### A Paradoxical Dissection

#### by David Radcliffe

Is it possible to dissect an 8×8 square and rearrange the pieces to form a 13×5 rectangle? Common sense indicates that this cannot be done, because the area of the square is 64, while the area of the rectangle is 65. However, this animation seems to show that it is possible. What is going on?

Since the rectangle is larger than the square, the pieces should not fit together precisely, but there should be a gap. In the previous image, the gap was covered up by making very small adjustments to the shapes. When the shapes are drawn accurately, the gap is revealed.

You might be wondering how we can trust that this drawing is accurate, because the previous drawing also looked pretty convincing. This is where math comes to the rescue! Notice that the slope of the hypotenuse of the green triangle is 3/8, but the slope of the longest side of the blue trapezoid is 2/5. Since 3/8 is less than 2/5, a slight gap exists between the green triangle and the blue trapezoid.

Incidentally, the fact that 3/8 is very close to 2/5 is not a coincidence, but is based on the properties of Fibonacci numbers. Note that 2, 3, 5, and 8 are consecutive Fibonacci numbers. One can create a similar paradoxical dissection by using any four consecutive Fibonacci numbers.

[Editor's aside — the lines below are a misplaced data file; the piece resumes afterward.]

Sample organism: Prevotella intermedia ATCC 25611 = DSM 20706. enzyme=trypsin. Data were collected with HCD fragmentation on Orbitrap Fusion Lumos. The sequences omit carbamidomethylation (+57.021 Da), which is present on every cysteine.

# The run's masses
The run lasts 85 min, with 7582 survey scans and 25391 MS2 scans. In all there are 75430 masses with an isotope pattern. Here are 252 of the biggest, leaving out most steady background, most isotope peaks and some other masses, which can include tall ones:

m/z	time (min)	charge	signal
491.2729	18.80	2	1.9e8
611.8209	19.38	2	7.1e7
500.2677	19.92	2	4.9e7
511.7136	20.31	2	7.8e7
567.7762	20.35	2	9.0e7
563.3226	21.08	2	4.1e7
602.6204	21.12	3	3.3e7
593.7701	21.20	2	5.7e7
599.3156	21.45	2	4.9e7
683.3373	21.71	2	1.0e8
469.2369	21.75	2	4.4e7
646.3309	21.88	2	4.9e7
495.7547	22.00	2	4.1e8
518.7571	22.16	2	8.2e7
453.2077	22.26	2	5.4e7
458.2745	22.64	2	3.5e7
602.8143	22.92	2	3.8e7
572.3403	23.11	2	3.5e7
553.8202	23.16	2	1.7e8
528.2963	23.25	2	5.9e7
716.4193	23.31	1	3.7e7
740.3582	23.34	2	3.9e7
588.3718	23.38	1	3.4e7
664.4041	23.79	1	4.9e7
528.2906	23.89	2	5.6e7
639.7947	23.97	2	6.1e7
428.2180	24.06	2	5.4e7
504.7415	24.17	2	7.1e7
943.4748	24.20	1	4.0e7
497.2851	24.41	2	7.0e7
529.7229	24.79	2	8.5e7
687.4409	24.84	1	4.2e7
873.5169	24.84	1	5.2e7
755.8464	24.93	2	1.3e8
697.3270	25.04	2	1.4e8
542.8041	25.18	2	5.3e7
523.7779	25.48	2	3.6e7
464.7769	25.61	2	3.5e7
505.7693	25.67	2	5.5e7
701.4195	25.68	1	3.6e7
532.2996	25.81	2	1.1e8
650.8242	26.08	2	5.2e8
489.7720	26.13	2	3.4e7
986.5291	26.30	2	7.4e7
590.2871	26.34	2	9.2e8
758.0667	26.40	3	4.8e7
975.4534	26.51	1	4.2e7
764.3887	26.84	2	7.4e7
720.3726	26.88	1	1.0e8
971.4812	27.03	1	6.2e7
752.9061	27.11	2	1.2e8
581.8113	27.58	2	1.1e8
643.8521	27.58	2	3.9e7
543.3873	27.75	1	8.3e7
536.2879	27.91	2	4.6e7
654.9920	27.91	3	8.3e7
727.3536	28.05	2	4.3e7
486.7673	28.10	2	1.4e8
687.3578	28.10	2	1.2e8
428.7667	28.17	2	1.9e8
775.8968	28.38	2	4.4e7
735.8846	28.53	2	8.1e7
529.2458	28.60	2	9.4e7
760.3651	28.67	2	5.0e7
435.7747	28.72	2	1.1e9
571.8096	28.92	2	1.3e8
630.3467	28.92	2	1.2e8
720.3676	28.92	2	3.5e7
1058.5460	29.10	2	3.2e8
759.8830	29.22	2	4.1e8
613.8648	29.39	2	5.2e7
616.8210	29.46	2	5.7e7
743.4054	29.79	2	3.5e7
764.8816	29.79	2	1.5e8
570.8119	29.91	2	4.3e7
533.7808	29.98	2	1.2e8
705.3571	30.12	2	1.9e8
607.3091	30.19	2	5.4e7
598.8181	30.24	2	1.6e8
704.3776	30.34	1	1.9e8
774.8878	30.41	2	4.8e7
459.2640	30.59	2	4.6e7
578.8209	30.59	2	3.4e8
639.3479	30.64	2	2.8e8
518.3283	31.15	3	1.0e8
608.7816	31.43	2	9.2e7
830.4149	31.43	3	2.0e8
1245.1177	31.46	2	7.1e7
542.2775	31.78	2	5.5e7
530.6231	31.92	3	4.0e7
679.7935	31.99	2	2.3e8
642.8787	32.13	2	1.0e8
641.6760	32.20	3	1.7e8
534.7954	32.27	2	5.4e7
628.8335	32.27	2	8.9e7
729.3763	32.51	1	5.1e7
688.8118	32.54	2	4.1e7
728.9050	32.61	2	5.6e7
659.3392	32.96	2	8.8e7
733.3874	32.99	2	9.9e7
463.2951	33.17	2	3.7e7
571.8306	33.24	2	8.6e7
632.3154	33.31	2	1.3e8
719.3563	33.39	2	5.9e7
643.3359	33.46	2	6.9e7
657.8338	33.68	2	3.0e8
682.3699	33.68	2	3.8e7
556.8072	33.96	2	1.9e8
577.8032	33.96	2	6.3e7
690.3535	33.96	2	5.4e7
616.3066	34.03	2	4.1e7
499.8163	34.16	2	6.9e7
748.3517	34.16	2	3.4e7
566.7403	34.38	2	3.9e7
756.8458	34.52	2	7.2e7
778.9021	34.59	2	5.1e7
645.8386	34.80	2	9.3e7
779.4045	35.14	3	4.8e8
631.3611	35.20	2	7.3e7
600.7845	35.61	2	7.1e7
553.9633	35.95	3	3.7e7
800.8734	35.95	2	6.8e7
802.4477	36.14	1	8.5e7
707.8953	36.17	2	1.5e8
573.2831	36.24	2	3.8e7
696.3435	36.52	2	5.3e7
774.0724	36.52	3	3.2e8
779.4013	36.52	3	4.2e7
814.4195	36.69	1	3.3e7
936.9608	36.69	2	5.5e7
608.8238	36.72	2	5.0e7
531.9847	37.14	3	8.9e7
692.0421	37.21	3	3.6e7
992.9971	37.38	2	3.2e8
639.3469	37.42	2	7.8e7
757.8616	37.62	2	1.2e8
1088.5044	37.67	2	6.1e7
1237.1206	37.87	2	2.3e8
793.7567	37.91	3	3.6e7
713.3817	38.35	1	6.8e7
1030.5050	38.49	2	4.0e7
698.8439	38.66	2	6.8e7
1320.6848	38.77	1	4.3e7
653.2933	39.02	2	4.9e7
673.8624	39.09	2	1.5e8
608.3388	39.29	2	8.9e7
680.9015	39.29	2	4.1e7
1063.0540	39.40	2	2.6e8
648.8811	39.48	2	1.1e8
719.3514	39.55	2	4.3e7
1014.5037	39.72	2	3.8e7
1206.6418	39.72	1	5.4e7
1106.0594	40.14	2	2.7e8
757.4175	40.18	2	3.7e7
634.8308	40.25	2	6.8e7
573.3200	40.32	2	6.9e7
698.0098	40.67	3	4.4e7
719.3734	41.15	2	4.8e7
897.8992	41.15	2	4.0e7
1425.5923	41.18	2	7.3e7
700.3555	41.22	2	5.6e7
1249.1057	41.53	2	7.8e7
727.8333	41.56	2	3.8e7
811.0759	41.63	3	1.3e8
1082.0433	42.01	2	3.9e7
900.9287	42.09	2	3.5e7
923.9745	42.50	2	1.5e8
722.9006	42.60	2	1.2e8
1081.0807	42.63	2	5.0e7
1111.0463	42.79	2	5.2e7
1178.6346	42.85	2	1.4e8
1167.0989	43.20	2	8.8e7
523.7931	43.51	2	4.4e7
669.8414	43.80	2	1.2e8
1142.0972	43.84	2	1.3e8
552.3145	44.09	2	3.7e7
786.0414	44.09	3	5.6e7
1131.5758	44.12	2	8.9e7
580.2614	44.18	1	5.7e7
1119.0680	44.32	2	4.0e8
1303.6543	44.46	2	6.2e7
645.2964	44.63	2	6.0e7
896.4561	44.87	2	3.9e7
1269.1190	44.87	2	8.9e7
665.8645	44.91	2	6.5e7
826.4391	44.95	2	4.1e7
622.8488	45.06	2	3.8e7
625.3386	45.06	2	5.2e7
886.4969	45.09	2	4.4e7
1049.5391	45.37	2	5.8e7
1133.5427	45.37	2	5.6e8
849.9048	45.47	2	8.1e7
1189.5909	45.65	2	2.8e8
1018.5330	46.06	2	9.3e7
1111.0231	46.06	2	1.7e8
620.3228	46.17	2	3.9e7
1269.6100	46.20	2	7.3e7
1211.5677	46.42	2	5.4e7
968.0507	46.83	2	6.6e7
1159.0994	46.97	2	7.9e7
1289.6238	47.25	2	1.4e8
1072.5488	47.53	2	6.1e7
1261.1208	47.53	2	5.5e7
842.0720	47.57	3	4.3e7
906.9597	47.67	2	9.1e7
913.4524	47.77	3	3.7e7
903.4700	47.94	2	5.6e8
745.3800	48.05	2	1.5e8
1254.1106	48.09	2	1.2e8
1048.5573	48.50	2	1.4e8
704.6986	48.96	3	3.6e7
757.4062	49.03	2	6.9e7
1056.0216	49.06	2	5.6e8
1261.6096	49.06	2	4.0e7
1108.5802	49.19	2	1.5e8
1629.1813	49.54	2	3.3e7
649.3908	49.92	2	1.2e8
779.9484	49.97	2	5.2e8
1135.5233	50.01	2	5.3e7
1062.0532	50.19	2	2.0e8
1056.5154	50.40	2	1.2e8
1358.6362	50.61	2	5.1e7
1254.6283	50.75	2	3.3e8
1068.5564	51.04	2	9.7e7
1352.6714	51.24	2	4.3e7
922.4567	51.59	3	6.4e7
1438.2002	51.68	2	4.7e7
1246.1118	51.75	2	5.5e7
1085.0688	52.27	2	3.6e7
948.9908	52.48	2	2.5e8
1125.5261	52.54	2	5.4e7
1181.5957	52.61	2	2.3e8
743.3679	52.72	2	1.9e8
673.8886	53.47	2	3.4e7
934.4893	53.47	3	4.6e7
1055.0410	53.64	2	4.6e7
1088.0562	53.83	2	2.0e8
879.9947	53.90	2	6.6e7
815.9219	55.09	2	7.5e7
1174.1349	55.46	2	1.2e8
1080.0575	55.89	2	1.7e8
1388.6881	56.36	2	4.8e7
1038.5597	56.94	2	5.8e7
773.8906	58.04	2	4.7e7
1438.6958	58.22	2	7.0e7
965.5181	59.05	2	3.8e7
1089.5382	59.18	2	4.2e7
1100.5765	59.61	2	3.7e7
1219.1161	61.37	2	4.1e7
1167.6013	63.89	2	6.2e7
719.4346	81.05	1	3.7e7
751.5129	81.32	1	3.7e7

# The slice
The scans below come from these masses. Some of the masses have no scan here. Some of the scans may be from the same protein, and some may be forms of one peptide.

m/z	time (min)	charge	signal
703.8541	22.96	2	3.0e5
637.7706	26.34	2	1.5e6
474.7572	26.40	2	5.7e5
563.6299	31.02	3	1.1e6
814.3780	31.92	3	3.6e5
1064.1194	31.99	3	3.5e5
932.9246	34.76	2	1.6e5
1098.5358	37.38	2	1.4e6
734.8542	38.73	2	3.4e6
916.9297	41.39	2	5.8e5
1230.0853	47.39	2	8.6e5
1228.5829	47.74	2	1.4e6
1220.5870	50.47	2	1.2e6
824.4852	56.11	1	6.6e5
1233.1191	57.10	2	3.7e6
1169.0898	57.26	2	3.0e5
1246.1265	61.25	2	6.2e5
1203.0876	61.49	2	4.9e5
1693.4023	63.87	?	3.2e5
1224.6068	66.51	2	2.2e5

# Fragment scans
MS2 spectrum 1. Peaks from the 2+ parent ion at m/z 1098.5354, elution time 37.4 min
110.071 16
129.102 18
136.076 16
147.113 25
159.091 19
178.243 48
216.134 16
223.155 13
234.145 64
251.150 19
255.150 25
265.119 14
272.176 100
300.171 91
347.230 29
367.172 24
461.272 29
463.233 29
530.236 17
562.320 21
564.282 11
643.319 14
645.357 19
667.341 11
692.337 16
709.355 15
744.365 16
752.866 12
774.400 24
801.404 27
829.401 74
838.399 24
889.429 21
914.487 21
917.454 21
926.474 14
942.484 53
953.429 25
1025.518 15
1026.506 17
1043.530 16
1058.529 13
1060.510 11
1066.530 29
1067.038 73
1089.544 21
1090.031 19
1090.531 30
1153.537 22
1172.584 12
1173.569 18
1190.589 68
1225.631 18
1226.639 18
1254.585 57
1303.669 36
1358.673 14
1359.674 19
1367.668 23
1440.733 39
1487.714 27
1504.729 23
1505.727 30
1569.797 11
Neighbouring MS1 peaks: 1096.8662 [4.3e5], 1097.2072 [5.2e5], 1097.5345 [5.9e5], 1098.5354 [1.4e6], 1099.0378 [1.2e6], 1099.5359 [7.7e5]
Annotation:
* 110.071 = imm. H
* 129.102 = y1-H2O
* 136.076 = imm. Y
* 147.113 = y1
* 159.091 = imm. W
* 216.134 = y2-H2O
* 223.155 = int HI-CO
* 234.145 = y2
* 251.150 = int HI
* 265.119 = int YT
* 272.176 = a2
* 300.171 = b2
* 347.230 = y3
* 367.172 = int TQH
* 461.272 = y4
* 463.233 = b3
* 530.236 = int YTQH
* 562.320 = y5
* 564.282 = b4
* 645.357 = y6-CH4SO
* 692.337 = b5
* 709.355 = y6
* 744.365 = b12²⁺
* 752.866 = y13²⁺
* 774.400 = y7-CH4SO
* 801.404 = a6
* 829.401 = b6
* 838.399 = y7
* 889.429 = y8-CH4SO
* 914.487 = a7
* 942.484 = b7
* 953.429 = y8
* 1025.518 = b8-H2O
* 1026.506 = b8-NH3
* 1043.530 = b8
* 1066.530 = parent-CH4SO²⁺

But a lingering doubt still remains. The gap looks pretty small — how do we know that it has area 1? There are many ways to verify this, but one of the most interesting ways is to use Pick’s Theorem. Pick’s theorem states that if a polygon is drawn on a grid such that all vertices are at grid points (points with integer coordinates), then the area is equal to i + b/2 − 1, where i is the number of interior grid points and b is the number of grid points on the boundary. In this case, there are four grid points on the boundary: (0,0), (8,3), (13,5), and (5,2). There are no grid points in the interior, so the area is 0 + 4/2 − 1 = 1.

This dissection is apparently due to Sam Loyd. The missing square puzzle is a famous variant that is based on dissecting a right triangle instead of a square.

Good discussion! Thanks for the introduction to Pick, I’d never heard of that theorem – but I like it!

Thanks Colin! By the way, if anyone knows the original source of the animated GIF at the top of the article, please let me know so I can give proper attribution.

There are two more proofs that can be used, based on trig, and the pythag.

Variation: a 9×9 cut similarly following the Fibonacci, when rearranged form a rectangle of size 80.

Can anyone tell me the perimeter of this extra space?